participants from different geographical regions and with varying disaster experiences so that a broad range of issues and perspectives could be explored.

Sessions of the workshop were devoted to specific themes. In the context of disaster preparedness, the roles of SNA and communication in enhancing the functional, structural, and interactional connections between networks were discussed. Barriers to the use of SNA for planning activities that decrease the impact of disasters (e.g., interventions) were also discussed. Workshop participants considered how SNA could be used to make network ties between organizations more productive, and how SNA could be applied during and following a disaster to make improvisational responses—those planned once needs and resources are identified—more flexible. How individuals and communities could be engaged to promote collective behavior when preparing for, responding to, and recovering from disasters was considered.


Definitions of Key Workshop Terms

The following are definitions of key terms used in the study of social networks, social network analysis, resiliency science, and research translation used during this workshop.

Resilience. The response to stress at individual, institutional, and societal levels categorized as the characteristics that promote successful adaptation to adversity.

Social network. The interactions between people and organizations, including who knows, works with, or communicates with whom, that can be mapped. The data and information found on tools such as Facebook and the Enron Email Corpus are examples of social networks.

Social network analysis. The process of analyzing a social network and identifying key actors, groups, vulnerabilities, and redundancies as well as the changes in these variables.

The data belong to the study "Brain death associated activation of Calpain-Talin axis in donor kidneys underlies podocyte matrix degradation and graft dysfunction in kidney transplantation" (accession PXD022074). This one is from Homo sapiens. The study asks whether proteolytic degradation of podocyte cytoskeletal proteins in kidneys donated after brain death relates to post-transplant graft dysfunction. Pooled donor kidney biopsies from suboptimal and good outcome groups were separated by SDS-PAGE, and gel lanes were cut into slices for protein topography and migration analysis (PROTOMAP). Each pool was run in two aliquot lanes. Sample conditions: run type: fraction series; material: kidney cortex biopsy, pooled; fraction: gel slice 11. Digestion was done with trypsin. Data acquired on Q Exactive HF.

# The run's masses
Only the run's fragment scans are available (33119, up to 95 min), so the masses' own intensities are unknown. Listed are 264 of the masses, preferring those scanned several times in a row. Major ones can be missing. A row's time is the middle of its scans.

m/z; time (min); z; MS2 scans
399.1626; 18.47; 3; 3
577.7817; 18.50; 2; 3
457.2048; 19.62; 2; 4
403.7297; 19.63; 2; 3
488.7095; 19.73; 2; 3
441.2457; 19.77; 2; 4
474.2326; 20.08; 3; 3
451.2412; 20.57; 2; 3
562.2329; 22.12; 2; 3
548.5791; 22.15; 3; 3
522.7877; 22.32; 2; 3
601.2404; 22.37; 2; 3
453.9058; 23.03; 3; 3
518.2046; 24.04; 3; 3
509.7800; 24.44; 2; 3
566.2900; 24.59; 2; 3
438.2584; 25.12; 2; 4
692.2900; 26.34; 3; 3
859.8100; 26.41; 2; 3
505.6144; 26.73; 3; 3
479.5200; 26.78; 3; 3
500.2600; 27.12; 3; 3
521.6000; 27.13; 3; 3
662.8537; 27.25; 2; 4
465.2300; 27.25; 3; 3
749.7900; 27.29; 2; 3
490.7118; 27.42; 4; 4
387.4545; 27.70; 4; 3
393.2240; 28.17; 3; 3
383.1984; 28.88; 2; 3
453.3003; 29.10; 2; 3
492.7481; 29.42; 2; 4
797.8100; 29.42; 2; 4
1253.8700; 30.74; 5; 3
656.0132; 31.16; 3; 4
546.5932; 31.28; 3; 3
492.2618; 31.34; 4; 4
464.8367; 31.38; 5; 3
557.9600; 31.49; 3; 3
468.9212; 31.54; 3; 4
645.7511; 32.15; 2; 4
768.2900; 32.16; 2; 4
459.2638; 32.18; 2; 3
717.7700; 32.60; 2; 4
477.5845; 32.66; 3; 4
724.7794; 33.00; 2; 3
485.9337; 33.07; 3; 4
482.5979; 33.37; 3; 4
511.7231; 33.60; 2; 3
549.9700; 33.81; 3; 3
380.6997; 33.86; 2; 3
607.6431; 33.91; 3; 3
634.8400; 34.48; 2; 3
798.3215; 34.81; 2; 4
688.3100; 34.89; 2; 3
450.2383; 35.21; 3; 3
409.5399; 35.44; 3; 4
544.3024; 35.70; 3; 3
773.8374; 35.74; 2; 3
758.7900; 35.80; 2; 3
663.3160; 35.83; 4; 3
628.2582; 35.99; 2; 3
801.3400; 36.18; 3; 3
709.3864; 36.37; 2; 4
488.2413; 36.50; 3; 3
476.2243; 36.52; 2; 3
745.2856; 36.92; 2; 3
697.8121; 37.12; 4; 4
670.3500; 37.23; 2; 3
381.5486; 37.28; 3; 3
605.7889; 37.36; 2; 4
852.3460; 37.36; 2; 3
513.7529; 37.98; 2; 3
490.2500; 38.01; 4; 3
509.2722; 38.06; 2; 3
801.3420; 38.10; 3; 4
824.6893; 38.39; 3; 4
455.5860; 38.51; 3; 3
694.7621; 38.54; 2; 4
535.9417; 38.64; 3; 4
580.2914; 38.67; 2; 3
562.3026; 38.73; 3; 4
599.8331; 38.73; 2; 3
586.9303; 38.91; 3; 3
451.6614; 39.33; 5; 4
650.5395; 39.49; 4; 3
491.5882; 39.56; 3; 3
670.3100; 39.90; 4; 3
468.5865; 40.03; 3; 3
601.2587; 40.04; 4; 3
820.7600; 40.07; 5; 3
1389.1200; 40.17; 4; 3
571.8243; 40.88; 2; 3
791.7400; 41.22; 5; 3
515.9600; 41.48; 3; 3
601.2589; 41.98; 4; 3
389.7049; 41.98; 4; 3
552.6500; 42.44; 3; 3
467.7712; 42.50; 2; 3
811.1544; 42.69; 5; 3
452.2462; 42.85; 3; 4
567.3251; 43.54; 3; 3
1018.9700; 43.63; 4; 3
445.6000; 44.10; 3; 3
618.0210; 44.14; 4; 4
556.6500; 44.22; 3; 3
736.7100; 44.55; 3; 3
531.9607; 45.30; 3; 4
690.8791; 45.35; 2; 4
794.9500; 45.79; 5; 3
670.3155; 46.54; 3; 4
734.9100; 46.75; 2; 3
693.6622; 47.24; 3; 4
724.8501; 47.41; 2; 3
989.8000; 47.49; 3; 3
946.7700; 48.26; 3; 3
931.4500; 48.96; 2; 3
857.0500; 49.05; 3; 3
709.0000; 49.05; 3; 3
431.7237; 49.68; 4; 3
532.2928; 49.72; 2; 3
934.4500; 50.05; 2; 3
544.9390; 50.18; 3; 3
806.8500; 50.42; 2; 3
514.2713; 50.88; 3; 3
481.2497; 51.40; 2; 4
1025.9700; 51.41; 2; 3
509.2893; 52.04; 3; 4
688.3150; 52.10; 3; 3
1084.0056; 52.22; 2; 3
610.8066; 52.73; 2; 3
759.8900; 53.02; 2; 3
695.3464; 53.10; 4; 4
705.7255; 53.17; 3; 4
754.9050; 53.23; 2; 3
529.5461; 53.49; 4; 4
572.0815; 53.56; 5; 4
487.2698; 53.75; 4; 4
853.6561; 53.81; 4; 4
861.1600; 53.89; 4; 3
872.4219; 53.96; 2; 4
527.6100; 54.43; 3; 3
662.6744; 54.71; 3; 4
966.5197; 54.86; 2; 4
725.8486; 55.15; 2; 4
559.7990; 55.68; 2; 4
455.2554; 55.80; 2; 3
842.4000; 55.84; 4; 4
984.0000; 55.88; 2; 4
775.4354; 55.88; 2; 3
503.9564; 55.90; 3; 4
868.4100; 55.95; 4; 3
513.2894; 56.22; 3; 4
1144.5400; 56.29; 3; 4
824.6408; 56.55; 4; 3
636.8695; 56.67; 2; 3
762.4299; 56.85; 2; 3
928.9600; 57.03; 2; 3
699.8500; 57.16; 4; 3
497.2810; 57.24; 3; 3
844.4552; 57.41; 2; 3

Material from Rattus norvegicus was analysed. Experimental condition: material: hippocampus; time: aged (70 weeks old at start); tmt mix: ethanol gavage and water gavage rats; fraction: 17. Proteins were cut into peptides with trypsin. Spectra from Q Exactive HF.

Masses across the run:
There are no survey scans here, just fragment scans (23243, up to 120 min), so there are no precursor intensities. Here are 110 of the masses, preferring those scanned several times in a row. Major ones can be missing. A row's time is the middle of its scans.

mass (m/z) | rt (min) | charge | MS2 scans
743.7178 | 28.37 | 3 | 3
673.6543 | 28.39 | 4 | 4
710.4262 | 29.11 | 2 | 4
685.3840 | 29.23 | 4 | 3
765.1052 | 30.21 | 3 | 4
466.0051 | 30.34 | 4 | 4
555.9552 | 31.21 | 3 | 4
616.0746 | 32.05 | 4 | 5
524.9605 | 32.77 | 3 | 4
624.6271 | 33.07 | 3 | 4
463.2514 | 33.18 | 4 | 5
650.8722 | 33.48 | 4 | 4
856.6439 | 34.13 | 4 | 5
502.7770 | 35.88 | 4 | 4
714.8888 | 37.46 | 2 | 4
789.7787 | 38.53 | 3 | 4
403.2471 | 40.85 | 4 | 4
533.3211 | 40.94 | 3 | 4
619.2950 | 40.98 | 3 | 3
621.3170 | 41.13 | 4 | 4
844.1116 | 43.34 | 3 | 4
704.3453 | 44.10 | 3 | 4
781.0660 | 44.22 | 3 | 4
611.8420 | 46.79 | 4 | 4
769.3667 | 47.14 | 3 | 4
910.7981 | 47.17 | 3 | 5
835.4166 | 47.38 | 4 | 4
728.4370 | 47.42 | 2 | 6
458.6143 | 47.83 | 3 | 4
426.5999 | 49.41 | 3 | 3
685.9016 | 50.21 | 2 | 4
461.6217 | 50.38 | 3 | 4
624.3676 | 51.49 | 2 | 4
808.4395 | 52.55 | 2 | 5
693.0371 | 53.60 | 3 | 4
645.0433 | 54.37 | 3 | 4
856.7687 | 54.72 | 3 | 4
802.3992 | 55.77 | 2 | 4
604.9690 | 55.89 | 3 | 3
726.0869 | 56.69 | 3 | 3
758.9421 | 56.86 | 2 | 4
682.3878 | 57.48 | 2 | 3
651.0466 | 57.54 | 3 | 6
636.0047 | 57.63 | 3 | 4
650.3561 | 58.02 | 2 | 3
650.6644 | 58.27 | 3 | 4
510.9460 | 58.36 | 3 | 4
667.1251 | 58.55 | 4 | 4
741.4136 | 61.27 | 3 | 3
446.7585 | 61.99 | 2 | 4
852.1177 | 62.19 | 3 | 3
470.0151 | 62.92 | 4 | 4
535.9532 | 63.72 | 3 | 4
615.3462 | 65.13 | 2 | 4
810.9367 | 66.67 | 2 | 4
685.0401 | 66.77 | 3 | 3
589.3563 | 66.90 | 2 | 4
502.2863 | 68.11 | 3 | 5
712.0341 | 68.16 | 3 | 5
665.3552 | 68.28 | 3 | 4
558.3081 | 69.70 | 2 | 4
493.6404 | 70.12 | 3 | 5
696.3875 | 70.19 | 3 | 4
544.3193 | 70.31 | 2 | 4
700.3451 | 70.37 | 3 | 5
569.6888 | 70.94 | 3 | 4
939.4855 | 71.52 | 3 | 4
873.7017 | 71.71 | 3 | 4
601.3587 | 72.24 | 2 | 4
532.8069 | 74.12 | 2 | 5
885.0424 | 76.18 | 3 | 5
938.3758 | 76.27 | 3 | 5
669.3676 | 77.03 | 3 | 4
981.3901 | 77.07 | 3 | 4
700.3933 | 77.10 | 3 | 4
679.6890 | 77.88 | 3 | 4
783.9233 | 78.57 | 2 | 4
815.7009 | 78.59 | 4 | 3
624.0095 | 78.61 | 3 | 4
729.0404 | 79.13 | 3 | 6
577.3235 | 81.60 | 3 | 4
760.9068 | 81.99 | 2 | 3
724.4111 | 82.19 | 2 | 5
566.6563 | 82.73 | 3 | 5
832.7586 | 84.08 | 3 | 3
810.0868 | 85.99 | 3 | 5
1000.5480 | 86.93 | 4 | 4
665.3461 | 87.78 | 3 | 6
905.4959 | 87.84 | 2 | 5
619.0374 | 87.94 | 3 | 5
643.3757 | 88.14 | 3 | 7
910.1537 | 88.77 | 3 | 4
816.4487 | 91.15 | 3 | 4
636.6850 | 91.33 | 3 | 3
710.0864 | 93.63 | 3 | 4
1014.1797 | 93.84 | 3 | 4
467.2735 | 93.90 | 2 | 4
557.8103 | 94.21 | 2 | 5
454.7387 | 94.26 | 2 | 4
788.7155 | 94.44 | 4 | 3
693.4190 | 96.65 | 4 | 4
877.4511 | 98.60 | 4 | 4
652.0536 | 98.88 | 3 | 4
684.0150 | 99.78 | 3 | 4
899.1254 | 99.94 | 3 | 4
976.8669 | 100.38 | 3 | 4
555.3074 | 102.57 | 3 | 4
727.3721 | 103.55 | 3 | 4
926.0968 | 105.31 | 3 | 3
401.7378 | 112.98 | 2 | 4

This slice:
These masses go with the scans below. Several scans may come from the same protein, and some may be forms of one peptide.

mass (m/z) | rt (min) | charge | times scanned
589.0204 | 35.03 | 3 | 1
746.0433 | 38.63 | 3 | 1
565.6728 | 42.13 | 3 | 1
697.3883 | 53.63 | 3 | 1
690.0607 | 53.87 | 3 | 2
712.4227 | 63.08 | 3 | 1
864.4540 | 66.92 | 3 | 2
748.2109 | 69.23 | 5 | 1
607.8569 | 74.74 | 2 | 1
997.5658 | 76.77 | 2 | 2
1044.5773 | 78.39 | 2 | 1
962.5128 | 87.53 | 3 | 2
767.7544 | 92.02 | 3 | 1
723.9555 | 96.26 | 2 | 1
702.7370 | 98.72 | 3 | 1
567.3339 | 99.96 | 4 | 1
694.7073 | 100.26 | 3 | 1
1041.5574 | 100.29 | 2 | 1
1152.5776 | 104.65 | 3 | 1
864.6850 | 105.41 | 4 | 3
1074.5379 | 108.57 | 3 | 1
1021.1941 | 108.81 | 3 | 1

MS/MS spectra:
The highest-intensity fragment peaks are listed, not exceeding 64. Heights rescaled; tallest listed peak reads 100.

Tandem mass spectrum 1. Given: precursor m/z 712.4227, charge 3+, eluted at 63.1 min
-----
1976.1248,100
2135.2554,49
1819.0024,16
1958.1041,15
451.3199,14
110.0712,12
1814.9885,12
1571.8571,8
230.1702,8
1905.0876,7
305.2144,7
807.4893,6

Social networking. The process of creating, maintaining, or altering one’s network and to one’s advantage by using the network to gain resources or influence, or to mobilize activity.

Social network analysis tools. The set of tools, technologies, metrics, models, and visualization techniques used for social network analysis. These may include data extraction tools, link analysis, statistical techniques, and graph theory techniques using programs such as AutoMap, ORA, UCINET, and Pajek.

Social network theory. The set of theories for forecasting, reasoning about, and understanding how social networks form, are maintained, and evolve, and the role of variables such as social networking tools, media, and stress in affecting the emergence, utilization, management, and change in social networks.

Social network tools. A set of computational techniques that enable individuals and groups to engage in social networking by monitoring and interacting within the networks with which they are connected. Facebook, MySpace, and Twitter are examples of social networking tools.

Translation research. The research aimed at enhancing the movement of research results from the scientific to the applied realms.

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